Family Matters Blog: Army Secretary Vows Support for Programs
By Heather Forsgren Weaver
American Forces Press Service
WASHINGTON, Sep. 1, 2010 Heather Forsgren Weaver of American Forces Press Service is a regular contributor to Family Matters. Heather's been heavily involved in this blog from the start. She edits, helps write and posts content on a daily basis.
In this blog, Heather writes about a visit Army Secretary John McHugh made to Joint Base Lewis-McChord, Wash., where he vowed to maintain funding for family programs.
Secretary McHugh Remains Committed to Family Services
Army Secretary John McHugh is "strongly committed" to making soldiers and family services a top priority, he told the Northwest Guardian newspaper, the local newspaper for Joint Base Lewis-McChord, Wash.
"When it comes to any budget cuts, should that time arrive, that's the very last place we'll look, not the first and that's different than years past because I think there was a real tendency to go to the kinds of dollars that we're supporting in those programs," Secretary McHugh said.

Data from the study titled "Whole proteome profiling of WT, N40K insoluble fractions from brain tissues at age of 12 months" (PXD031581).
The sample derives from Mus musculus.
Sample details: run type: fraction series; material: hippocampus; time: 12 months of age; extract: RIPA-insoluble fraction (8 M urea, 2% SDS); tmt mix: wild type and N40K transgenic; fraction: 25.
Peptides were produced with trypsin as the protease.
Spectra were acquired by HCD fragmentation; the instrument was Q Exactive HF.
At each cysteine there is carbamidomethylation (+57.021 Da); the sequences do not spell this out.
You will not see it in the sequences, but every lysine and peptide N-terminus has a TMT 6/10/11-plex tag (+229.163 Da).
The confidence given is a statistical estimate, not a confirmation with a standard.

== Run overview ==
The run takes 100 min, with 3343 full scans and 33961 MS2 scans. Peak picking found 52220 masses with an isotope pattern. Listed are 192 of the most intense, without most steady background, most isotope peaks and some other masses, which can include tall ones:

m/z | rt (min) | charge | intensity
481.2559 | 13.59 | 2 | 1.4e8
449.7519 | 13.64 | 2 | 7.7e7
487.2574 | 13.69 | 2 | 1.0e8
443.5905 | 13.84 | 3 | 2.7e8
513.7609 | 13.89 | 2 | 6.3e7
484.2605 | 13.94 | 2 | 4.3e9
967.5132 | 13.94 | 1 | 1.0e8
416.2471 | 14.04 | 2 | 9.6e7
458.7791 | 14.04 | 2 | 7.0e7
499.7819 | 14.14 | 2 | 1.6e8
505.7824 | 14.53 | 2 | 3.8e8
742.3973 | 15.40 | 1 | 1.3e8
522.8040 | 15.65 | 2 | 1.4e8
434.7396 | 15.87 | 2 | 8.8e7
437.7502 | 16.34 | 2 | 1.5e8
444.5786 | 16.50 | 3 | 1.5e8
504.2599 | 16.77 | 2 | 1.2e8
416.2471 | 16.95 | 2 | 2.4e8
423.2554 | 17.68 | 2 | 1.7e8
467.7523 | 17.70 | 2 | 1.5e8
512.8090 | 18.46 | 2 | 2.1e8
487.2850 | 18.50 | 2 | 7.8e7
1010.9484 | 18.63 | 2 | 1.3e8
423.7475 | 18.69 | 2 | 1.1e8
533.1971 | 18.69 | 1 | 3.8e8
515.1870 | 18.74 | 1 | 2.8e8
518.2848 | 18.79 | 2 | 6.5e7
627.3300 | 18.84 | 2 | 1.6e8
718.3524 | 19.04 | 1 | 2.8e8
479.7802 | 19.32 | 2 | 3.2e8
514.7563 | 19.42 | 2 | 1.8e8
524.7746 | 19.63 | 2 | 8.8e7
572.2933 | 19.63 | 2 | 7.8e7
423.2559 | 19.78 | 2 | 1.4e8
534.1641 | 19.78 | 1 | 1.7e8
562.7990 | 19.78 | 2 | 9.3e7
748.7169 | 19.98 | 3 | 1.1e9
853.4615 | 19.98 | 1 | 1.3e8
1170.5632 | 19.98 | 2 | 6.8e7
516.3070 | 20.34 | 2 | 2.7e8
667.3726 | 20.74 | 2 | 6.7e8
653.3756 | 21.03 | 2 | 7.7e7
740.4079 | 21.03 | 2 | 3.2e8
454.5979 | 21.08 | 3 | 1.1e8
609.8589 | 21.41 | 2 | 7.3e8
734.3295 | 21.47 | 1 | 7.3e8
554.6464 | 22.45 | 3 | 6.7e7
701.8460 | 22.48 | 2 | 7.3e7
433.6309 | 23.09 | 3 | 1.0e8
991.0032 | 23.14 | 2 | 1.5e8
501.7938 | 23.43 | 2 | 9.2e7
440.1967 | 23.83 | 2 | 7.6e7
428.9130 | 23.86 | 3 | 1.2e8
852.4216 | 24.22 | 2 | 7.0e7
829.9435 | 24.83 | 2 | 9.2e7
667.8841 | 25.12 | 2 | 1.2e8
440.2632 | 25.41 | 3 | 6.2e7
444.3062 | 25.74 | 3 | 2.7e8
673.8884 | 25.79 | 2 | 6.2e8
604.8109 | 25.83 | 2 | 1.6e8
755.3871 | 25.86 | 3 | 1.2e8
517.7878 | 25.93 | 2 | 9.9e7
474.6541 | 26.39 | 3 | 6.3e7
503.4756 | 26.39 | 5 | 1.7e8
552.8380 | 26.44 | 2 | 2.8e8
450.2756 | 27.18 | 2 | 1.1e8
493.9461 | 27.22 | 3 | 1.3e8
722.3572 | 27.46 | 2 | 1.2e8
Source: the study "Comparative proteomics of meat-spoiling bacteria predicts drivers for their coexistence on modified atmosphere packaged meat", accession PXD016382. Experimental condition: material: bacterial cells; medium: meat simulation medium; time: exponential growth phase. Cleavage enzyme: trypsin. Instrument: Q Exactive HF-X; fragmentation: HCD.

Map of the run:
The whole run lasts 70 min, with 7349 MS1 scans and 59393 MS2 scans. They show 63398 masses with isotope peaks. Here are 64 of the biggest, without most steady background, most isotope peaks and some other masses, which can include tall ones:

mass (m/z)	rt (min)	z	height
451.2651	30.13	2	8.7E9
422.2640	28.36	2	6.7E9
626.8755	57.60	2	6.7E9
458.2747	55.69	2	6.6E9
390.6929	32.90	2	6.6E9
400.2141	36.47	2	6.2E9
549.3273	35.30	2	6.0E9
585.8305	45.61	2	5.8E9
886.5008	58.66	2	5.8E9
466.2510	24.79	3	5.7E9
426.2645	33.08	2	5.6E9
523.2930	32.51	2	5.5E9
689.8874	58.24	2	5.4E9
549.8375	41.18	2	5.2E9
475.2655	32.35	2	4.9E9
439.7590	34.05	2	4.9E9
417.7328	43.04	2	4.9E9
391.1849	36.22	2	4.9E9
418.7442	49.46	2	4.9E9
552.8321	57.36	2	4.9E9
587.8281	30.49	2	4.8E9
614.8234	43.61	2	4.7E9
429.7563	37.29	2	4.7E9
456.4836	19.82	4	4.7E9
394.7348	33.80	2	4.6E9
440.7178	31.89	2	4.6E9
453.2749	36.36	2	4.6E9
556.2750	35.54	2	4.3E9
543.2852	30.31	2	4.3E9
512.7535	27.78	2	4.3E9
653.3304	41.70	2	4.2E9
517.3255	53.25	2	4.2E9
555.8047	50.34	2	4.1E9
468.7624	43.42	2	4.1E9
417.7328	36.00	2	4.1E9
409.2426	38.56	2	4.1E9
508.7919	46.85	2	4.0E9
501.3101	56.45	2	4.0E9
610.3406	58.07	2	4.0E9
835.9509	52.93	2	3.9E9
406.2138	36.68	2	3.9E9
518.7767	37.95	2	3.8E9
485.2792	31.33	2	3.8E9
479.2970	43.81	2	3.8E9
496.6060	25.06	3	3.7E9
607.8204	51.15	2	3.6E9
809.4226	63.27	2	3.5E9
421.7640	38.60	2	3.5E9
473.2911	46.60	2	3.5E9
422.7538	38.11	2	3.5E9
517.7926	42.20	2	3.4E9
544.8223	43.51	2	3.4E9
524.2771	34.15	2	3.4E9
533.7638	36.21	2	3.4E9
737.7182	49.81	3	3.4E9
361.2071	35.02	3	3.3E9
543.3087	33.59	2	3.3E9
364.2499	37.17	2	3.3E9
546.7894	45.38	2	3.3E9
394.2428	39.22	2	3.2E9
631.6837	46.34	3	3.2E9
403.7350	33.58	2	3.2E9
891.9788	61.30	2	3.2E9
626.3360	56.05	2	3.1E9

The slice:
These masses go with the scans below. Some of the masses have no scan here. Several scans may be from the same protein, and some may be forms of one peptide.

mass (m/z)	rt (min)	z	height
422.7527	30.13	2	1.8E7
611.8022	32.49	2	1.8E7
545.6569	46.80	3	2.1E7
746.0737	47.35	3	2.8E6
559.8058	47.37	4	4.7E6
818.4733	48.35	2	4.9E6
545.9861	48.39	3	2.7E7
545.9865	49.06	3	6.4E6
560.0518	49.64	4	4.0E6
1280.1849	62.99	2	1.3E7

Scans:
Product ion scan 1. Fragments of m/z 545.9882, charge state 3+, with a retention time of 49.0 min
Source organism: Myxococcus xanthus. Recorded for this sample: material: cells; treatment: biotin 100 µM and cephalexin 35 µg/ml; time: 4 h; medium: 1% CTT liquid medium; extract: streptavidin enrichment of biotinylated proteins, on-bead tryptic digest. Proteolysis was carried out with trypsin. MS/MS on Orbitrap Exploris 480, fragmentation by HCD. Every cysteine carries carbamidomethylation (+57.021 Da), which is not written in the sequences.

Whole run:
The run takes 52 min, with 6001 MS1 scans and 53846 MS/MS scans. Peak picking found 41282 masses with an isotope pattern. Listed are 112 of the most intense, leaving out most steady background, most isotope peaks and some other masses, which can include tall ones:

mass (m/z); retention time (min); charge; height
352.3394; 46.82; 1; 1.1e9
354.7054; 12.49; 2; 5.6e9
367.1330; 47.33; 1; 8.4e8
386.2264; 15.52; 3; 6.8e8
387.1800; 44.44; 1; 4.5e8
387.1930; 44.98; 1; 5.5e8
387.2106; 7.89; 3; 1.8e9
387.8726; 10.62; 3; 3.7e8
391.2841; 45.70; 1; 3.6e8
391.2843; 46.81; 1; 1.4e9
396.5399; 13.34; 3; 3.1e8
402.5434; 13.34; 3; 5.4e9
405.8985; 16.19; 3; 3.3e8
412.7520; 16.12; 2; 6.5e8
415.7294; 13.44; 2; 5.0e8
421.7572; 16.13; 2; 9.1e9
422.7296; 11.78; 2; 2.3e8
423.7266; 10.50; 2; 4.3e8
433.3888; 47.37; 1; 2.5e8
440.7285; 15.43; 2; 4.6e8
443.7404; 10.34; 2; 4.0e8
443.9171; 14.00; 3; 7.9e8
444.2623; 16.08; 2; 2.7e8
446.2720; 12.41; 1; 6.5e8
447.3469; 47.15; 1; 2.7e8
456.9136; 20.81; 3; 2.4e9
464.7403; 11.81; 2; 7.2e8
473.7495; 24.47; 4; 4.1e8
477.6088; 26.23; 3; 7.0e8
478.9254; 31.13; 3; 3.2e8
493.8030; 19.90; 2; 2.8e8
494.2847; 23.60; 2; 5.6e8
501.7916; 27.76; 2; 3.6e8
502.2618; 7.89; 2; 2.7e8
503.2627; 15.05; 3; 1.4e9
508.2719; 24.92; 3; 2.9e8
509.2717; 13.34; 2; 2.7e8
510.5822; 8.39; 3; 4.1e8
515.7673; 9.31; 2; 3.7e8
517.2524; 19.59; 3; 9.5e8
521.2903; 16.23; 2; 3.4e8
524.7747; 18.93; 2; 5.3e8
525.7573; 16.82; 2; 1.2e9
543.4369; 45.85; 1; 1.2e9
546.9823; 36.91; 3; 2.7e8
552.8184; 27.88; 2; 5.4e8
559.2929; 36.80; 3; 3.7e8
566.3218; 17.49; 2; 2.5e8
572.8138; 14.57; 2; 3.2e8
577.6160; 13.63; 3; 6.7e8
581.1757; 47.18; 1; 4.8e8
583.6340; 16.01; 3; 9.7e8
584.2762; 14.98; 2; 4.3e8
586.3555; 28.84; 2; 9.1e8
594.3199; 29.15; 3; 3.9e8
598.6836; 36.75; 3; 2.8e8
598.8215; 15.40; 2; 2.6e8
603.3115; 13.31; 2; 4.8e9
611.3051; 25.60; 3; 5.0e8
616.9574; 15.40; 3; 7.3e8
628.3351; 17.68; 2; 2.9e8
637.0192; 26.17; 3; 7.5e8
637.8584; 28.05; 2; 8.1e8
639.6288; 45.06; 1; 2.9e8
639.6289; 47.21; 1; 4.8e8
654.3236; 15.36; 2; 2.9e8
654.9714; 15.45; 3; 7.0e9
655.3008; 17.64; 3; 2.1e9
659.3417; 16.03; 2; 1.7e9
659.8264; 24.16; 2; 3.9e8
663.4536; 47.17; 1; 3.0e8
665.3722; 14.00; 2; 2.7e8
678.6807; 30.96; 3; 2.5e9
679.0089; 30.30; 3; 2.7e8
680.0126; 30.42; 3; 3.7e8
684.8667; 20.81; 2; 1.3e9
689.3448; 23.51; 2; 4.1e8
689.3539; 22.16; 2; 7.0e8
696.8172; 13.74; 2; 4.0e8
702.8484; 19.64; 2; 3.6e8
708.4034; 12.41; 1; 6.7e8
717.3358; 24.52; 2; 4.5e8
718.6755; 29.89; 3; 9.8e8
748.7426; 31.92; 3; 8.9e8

Don Kramer, a reporter for the Guardian, wrote about Secretary McHugh's two-day visit to Washington in "Secretary of the Army Pledges Support for Soldier, Family Programs."
The Army is doing a better job in how it welcomes soldiers home after deployment and reintegrates them, Secretary McHugh told Kramer.
"For a long time, we, if not overlooked, certainly misunderstood the complexity of bringing a soldier back home, reintroducing them into a totally different environment than he or she had been experiencing during that deployment, helping the families to come together as well," Secretary McHugh said. "They're human beings and it's not just a switch you can turn on or off. We need to ensure they have the support and facilities necessary to do that."
Secretary McHugh has been downrange many times, he told Kramer.
"I've had a chance to go to Iraq 15 times now and Afghanistan five and it always takes my breath away to get out there and see these young soldiers doing incredibly important, often incredibly dangerous things with such competence and such bravery. You can't understand the depth of it until you really see it…. They really create a debt that we can never truly repay," Secretary McHugh said.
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